Jack Beermann writes that, first, Seila Law creates a new constitutional prohibition by restricting Congress from creating independent agencies with significant regulatory power headed by a single director. Yet, the Seila Law Court declined to dramatically expand presidential control of independent agencies. Beermann worries that the dissent’s argument that multimember agencies may be more difficult for the president to control than single-headed ones may provide a basis for invalidating the independent-agency form altogether.
Finally, Timothy Duncheon and Richard Revesz discuss the Seila Court’s “failure to consider the realities of interbranch relations over time.” Duncheon and Revesz argue that the Court views these dynamics from an ex post, static perspective. Their Essay considers how Seila Law may affect interbranch relations in the future, providing a roadmap for a “consequentialist criticism” of the majority’s opinion.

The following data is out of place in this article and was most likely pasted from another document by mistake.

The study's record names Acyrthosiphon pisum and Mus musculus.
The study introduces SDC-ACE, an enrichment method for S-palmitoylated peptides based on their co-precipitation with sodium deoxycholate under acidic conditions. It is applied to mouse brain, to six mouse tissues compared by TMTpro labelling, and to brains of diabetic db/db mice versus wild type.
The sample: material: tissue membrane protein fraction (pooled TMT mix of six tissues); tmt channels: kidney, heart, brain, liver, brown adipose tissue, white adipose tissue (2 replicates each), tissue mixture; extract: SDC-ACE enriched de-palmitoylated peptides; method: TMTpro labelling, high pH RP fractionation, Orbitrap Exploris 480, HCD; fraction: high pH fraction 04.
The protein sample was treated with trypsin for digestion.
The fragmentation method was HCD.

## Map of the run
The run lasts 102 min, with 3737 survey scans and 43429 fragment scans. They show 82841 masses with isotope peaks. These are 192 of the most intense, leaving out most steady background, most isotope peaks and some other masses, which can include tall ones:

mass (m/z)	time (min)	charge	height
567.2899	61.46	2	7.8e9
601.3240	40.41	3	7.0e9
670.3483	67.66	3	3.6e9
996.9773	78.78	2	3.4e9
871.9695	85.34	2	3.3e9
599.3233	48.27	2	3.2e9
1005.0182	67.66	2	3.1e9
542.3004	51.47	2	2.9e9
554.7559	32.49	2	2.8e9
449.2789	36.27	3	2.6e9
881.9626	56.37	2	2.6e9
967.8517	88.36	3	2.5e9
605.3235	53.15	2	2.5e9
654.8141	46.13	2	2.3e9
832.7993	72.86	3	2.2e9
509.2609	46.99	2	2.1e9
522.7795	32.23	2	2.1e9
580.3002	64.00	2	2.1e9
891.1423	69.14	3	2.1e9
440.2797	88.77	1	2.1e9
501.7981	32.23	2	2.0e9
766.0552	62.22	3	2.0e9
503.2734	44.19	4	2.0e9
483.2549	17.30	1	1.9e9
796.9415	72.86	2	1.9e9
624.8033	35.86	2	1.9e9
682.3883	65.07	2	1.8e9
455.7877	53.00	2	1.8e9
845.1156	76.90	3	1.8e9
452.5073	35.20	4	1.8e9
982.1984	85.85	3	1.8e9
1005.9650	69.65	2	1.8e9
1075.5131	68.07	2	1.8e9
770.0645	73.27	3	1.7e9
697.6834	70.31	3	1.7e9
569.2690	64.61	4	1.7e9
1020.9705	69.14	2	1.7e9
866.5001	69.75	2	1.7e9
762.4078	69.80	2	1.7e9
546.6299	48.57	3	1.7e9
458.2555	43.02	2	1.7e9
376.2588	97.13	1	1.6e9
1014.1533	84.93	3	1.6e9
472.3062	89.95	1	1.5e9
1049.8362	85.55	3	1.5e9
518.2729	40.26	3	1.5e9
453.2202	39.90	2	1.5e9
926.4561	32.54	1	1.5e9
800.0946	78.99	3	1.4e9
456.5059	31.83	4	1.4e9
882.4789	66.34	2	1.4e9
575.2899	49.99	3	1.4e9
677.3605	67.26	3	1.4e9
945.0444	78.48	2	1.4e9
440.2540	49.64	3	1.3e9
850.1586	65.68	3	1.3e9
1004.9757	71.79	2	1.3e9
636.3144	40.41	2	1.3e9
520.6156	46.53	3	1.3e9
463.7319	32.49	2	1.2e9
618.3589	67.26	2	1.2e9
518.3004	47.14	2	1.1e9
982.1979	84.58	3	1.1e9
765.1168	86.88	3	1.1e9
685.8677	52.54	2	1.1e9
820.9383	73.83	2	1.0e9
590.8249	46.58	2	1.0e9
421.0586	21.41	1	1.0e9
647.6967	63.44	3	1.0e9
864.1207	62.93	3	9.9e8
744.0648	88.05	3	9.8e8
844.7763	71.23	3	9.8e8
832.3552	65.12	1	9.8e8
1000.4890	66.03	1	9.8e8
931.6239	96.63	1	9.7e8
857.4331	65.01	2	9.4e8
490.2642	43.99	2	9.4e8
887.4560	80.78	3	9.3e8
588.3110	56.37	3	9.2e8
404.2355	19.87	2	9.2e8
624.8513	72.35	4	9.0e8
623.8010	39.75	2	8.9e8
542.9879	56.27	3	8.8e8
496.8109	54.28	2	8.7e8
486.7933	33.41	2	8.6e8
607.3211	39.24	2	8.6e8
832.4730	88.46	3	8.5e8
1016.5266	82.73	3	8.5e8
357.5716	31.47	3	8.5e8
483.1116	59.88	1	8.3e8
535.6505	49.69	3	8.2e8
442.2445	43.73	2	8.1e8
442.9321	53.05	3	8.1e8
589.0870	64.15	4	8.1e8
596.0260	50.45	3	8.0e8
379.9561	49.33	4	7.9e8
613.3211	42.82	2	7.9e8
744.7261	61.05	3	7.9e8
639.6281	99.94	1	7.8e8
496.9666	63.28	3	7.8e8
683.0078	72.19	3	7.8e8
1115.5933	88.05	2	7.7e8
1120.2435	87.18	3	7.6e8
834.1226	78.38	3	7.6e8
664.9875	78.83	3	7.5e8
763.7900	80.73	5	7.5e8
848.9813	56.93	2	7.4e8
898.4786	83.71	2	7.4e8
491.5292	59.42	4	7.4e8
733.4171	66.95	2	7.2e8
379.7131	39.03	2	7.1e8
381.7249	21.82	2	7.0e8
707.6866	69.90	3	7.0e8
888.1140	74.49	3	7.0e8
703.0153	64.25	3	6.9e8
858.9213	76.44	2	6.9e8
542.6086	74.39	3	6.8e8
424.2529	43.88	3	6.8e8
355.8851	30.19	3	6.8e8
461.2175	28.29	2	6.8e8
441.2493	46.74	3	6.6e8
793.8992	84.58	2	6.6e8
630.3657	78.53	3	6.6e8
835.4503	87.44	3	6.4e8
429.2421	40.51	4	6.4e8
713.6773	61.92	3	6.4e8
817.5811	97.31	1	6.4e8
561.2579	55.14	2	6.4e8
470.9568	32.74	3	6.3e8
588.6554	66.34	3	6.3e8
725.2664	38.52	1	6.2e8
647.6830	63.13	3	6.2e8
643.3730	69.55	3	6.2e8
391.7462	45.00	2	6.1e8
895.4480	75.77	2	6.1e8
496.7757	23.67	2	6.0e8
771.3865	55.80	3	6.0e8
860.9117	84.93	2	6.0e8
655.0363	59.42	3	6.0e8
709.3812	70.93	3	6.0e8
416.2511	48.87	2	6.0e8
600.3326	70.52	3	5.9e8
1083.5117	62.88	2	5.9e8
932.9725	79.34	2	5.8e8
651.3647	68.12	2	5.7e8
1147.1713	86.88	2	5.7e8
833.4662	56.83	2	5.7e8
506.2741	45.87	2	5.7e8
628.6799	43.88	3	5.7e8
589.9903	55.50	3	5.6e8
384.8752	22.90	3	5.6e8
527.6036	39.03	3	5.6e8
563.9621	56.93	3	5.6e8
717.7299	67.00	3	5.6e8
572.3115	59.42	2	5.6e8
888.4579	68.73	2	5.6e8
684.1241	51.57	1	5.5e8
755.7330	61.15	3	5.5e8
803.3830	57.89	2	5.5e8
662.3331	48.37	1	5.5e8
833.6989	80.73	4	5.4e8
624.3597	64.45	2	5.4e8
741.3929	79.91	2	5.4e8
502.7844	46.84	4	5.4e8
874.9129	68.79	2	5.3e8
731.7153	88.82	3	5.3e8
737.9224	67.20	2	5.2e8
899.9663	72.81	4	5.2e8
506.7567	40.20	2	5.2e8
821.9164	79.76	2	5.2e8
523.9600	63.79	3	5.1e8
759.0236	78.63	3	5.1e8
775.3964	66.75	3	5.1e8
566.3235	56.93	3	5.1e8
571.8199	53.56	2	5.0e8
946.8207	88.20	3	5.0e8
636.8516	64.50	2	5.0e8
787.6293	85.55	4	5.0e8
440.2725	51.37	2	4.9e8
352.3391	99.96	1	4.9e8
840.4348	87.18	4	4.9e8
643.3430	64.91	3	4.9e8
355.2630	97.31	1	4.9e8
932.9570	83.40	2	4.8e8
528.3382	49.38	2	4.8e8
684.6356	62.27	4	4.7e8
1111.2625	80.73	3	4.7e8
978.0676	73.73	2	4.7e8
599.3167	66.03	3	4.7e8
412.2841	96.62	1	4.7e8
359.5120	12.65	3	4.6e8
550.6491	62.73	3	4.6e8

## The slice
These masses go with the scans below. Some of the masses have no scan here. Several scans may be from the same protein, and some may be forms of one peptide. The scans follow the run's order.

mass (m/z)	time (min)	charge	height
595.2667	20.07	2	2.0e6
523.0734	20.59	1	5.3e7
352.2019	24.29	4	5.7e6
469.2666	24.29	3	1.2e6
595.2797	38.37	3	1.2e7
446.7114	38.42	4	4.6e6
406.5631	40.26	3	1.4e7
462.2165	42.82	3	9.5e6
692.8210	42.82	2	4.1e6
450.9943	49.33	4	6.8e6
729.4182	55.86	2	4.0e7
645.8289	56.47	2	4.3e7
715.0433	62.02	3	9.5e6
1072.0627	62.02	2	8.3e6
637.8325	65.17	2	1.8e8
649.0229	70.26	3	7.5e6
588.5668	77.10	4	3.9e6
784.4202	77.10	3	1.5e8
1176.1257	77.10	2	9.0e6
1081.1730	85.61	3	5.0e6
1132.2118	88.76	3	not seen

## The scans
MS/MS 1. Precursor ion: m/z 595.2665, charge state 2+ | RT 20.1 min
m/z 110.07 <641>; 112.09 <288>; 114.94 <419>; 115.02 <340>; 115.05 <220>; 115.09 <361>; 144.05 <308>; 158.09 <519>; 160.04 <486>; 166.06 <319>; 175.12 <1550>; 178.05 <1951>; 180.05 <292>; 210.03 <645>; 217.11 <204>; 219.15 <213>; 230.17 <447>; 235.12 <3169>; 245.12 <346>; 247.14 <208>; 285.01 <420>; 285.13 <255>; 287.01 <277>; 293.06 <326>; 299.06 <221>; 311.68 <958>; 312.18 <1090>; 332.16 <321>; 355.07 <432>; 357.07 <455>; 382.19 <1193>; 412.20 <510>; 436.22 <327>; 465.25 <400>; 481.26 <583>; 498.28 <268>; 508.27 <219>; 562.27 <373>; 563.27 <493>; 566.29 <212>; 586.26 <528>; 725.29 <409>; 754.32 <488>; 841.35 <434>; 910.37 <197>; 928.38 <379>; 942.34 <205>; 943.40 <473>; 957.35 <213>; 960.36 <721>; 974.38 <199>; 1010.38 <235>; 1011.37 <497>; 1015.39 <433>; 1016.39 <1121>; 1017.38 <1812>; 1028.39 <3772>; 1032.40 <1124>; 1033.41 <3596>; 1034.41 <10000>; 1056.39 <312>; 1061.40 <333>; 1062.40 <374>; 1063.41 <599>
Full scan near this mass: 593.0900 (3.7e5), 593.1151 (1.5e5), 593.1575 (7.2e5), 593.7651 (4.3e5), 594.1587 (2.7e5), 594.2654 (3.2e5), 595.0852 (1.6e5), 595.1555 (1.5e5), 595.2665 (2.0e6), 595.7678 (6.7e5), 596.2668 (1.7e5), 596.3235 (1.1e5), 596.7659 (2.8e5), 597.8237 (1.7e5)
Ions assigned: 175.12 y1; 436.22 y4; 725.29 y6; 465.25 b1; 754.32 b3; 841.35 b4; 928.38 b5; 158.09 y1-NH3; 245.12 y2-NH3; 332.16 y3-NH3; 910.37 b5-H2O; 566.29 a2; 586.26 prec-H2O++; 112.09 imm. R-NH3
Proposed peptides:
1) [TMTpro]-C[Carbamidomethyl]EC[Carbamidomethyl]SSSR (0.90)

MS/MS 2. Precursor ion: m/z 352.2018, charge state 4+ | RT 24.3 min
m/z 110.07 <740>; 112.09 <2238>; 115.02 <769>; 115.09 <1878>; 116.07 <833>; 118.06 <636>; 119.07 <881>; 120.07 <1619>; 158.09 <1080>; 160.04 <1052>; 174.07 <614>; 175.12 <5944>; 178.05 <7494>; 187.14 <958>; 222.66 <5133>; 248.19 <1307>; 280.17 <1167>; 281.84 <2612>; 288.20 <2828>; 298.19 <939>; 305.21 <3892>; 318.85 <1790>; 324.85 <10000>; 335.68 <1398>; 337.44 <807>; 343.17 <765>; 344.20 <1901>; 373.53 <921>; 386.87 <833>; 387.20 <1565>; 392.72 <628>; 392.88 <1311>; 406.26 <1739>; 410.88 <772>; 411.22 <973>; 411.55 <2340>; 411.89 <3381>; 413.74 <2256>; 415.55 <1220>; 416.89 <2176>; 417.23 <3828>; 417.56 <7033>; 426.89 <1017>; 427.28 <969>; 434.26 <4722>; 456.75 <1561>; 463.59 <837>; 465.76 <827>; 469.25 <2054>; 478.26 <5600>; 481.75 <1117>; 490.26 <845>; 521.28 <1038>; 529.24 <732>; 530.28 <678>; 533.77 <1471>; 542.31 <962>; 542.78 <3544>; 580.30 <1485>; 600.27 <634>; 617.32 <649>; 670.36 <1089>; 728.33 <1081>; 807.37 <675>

The Essays in this series frame the newest chapter in our administrative-law moment, discussing the effect of the chief justice’s broad view of the Court as umpire on the Seila Law decision, the ways in which the justices are influenced by judicial and non-judicial precedents, and the game of constitutional whack-a-mole the decision may provoke. These pieces propose answers to several questions at the heart of our constitutional scheme: among them, how separate should powers be?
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Deborah Malamud is a J.D. Candidate in the University of Chicago Law School Class of 2021. She received her B.A. from Kenyon College in 2017. She thanks the authors for their contributions to the series.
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Featured photo credit to Geoff Livingston.